The Calculus Diaries: How Math Can Help You Lose Weight, Win in Vegas, and Survive a Zombie Apocalypse, by Jennifer Ouellette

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I received this book as a present after complaining that I always felt bad about how calculus and I left things. After being a solid math student in high school (downright "stellar", in the earlier grades) I went on to fail calculus in university. Twice. Embarrassing, yes. Frustrating, yes. But secretly I keep thinking, "I could do it. Right?"

So I got this book as a birthday present. My copy has a quote on the front from the author of Math Doesn't Suck, a one Miss Danica McKellar. That's right, Winnie from The Wonder Years. Sweet little Winnie, who grew up to become a semi-famous mathematician, endorses this book. Good start. On the back there are more endorsements, including one from A.J. Jacobs (My Life as an Experiment, The Know-It-All, My Year of Living Biblically). I like him too. Maybe I'll like this book.

Saturday, March 17, 2012

GUEST BLOG: Fantastic Mr. Fox, by Roald Dahl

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Once again we are joined by our two-year-old book blogger, Magda. This time, it's The Fantastic Mr. Fox, by Roald Dahl. Daddy read this aloud to Magda finishing around March 13, 2012. Mommy asked Magda some questions about it on March 17, 2012. Here is what Magda had to say: 

(Note: Her answers are based on listening to the book and looking at the illustrations only. She hasn't seen the movie version of any of these books. We're not a TV and movie kind of house. We're book people.)

Hit the jump for the full interview...

Friday, March 16, 2012

Thank-You, Stan Lynde, for the free book!

Western writer Stan Lynde was having a promotion in which he gave away a signed copy of his book, The Bodacious Kid, to anyone who signed up for his newsletter and fan club. The promotion is now over, but here's the link in case you want to check out his site:

I got my copy in the mail the other day and I can't wait to read and review it! Now I'm not typically a Western reader, but the lure of free books--that I can read and then write about--is often enough to get me to stretch the limits of my reading habits, well into unknown territory. It's actually my favourite thing about book blogging.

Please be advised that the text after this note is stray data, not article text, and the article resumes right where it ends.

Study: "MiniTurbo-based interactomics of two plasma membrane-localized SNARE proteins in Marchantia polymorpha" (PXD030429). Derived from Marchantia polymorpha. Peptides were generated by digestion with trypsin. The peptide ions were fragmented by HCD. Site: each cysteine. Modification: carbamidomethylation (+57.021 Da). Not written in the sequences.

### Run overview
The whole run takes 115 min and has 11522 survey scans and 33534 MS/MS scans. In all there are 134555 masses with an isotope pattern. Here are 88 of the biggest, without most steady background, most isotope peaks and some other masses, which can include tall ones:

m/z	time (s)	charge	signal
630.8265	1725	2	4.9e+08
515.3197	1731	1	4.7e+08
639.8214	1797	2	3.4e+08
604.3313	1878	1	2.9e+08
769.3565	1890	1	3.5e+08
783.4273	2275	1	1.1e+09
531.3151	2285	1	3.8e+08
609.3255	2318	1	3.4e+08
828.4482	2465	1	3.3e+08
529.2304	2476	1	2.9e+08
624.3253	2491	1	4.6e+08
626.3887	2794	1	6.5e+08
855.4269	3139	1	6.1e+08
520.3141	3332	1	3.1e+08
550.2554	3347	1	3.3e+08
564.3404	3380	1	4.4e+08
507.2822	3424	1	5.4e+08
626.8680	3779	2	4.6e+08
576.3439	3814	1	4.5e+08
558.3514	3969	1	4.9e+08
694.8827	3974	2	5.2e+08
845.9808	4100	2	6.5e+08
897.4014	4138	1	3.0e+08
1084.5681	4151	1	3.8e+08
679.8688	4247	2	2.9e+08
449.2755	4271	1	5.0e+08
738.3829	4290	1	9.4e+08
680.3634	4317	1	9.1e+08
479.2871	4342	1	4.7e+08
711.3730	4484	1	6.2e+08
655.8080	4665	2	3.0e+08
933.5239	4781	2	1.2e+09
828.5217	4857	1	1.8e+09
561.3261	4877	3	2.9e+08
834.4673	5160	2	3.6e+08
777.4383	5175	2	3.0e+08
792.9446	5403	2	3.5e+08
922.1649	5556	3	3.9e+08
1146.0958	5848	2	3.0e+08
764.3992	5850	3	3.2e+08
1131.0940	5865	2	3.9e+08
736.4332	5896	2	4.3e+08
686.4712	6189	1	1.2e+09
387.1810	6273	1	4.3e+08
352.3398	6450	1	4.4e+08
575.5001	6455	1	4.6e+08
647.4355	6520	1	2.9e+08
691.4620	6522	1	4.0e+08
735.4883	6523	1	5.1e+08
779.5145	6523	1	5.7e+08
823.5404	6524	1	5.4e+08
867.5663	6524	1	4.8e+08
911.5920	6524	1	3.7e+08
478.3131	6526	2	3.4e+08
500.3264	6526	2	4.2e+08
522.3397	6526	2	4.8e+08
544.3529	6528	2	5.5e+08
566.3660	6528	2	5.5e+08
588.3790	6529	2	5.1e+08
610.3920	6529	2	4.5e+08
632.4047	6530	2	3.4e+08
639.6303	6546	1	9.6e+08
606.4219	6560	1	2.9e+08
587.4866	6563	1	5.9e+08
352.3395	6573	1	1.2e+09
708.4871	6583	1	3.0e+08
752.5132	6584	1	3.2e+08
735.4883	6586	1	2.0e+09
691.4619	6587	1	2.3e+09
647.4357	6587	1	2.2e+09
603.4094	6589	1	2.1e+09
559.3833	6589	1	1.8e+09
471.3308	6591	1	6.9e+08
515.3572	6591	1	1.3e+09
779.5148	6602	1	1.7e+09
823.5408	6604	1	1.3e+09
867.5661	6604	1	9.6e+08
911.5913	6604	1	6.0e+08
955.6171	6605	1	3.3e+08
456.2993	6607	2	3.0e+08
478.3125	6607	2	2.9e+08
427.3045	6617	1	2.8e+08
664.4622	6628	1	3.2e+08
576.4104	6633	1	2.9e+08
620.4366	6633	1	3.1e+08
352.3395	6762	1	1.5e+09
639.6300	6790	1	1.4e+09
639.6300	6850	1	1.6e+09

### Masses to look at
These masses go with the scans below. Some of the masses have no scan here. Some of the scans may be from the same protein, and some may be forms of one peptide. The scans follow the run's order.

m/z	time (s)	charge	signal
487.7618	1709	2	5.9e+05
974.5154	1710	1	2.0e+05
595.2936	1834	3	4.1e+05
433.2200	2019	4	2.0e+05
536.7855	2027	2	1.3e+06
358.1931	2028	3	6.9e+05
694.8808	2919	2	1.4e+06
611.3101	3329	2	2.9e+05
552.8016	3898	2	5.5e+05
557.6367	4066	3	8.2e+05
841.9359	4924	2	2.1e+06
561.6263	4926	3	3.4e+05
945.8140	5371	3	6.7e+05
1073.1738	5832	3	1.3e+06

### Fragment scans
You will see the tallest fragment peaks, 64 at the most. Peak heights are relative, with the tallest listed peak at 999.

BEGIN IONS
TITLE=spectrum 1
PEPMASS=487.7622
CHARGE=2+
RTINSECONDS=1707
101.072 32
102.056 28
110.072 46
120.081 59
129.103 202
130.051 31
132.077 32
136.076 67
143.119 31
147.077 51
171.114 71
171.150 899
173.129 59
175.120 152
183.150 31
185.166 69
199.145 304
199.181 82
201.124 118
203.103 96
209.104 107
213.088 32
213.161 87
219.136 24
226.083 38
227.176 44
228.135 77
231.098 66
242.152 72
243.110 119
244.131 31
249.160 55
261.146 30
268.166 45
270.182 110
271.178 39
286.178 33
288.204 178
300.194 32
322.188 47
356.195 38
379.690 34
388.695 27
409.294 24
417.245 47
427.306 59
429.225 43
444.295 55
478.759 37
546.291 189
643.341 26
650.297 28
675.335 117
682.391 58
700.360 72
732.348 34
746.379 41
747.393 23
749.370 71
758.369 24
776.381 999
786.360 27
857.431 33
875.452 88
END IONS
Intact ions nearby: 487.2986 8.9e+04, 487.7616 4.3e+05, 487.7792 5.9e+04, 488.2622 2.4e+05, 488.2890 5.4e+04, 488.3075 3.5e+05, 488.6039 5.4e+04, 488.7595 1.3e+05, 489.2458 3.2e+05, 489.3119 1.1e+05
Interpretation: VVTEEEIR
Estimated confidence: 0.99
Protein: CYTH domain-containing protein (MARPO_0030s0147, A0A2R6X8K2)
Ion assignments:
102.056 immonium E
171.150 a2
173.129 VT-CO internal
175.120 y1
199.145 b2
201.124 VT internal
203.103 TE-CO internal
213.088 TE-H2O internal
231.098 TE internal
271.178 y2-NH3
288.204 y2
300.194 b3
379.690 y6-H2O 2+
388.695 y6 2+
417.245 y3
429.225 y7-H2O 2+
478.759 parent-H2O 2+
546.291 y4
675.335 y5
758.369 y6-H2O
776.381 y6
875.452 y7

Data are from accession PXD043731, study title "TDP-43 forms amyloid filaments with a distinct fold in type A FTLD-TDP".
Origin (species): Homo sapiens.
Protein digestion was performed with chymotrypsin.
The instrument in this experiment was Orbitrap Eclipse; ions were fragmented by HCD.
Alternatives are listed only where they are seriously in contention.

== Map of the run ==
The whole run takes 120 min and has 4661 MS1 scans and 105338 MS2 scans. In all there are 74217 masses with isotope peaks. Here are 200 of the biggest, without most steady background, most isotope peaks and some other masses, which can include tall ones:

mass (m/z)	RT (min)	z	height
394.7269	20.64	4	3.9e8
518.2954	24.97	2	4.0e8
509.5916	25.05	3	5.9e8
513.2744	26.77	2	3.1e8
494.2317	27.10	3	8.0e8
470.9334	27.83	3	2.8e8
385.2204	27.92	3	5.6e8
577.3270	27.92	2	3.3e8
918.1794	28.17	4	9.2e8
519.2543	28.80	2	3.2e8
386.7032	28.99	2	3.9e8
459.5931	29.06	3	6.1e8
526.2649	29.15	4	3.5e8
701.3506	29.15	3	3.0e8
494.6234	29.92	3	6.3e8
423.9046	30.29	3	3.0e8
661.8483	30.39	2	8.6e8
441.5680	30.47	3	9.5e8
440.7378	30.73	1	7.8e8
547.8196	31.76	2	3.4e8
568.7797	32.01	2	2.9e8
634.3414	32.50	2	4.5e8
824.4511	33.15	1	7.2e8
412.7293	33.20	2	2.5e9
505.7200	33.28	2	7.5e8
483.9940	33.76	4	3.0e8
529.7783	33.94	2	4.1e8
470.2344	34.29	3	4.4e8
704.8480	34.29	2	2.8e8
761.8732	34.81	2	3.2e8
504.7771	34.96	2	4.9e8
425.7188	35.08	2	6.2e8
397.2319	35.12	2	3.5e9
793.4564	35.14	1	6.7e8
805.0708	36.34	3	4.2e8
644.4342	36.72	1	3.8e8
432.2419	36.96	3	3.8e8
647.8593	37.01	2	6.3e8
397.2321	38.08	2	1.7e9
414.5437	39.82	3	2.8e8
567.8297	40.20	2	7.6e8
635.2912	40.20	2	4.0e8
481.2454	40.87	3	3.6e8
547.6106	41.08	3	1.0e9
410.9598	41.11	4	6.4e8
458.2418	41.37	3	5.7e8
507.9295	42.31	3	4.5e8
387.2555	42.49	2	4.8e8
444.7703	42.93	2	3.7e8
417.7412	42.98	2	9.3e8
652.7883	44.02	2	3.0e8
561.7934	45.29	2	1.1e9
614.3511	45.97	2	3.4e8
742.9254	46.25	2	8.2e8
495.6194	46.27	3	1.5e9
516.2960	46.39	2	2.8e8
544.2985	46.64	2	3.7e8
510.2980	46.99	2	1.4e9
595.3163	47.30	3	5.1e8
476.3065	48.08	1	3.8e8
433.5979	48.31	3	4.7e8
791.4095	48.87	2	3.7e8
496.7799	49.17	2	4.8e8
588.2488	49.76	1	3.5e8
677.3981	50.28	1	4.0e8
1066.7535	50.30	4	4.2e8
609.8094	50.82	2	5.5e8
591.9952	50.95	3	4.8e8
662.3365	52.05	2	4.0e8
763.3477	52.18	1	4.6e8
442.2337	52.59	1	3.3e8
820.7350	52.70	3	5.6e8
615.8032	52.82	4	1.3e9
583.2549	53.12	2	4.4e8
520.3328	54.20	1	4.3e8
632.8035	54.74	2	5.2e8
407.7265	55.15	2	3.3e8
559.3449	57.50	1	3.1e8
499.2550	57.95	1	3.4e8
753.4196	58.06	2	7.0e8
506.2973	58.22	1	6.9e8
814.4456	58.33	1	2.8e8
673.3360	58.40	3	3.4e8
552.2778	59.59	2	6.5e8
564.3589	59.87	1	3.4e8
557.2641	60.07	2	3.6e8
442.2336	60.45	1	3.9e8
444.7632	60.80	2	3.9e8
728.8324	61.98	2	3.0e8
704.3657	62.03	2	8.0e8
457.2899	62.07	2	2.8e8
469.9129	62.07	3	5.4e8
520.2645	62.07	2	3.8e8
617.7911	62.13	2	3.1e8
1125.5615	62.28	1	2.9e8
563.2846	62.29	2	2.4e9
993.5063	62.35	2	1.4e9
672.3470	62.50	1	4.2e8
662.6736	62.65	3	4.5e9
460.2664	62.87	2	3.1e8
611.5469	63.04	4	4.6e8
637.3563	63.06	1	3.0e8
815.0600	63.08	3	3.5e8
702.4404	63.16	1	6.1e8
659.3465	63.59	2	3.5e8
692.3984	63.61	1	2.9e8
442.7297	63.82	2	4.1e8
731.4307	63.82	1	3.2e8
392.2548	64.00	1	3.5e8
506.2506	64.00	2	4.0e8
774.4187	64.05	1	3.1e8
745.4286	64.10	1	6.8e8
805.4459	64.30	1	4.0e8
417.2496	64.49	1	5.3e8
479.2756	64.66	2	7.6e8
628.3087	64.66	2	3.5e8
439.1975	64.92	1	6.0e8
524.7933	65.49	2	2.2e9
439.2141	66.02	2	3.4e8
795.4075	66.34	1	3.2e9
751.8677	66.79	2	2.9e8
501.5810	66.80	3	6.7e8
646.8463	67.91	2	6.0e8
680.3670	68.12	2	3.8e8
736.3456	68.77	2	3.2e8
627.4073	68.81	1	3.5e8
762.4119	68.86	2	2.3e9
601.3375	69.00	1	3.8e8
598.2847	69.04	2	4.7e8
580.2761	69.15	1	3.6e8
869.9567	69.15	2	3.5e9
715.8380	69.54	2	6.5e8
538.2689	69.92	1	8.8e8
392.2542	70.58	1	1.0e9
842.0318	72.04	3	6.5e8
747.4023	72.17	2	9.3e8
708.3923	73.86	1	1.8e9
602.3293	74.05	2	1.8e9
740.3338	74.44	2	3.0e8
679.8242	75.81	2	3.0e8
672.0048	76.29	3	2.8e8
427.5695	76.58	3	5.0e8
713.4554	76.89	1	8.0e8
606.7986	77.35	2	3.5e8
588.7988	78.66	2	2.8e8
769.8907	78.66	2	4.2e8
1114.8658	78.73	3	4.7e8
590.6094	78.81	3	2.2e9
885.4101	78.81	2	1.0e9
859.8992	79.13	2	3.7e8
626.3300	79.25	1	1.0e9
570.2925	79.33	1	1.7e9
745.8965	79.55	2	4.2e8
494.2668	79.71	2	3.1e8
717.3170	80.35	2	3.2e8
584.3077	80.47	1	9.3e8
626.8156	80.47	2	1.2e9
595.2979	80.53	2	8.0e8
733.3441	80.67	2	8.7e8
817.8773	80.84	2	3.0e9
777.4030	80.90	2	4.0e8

Stay tuned for my upcoming review of Stan Lynde's The Bodacious Kid!

Tuesday, March 13, 2012

Seriously...I'm Kidding, by Ellen Degeneres (audiobook) (read by Ellen Degeneres)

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I'm not a huge fan of audiobooks, but I got this one as a present. I would have preferred the actual book, but whaddya gonna do? Anyway, it's pretty good and it's always fun to hear Ellen talk, but I think I'd still rather read the book. Especially since she mentions on the audiobook that there are several chapters that only make sense when seen on the page. Grrr!

UPDATE: The book is great, just like the audiobook. One of the chapters that is for “readers only” is a translation of teen text speak. It’s cute. I like that she compensated by having a “listeners only” chapter of random funny sounds.

Hit the jump for the cutest picture from Ellen and Portia's wedding...just 'cuz

Sunday, March 4, 2012

GUEST BLOG: Stuart Little, by E.B. White (illustrations by Garth Williams)


Mommy (along with Daddy and Nanny) read Stuart Little, by E.B. White, aloud to Magda (she's two-and-a-half), ending around March 4, 2012, then interviewed her about it on March 7, 2012. Here are some of her thoughts on the book:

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Mommy- What book did we read after Charlotte’s Web?
     Magda- Stuart Little.
And who wrote Stuart Little?
     Mo Willems wrote Stuart Little.
No, not Mo Willems. Stuart Little, by…
     Robert Munsch!
No, the same person who wrote Charlotte’s Web.
     Uh, the guy...
What’s the guy’s name?
     (laughing) E.B. White!
Did you like Stuart Little?
     I did!
What happened in Stuart Little?
     The boat was broken and the kids were still playing with the boat.
What is Stuart Little?
     I can’t remember.
What animal?
     Uh, Stuart Little. He is Stuart Little.
Is he a cat? Is he a pig? What is he?
     Nope, nope. A cat!
A cat?
     (laughing) He is a mouse!
What are some of the things that Stuart Little does?
     Rowing his boat!
What was your favourite part of Stuart Little?
     Charlotte’s Web too!
Did you like Charlotte’s Web better?
Yeah, me too.
     Do you like Some Pig, by E.B. White?
I do. What happens at the end of Stuart Little? Does he go back home or does he keep travelling?
     He keeps travelling.
In his car or his boat?
     Uh…(thinking) in his car!
That’s right. Do you think Stuart will find Margolo?     Uh, he shouldn’t.
Why not?
     Because she will eat him!
Margolo the bird? I don’t think she will eat him.
     She might!
Magda said her favourite part was when Stuart had his canoe on the river, so she drew a river:

Thanks, Magda!!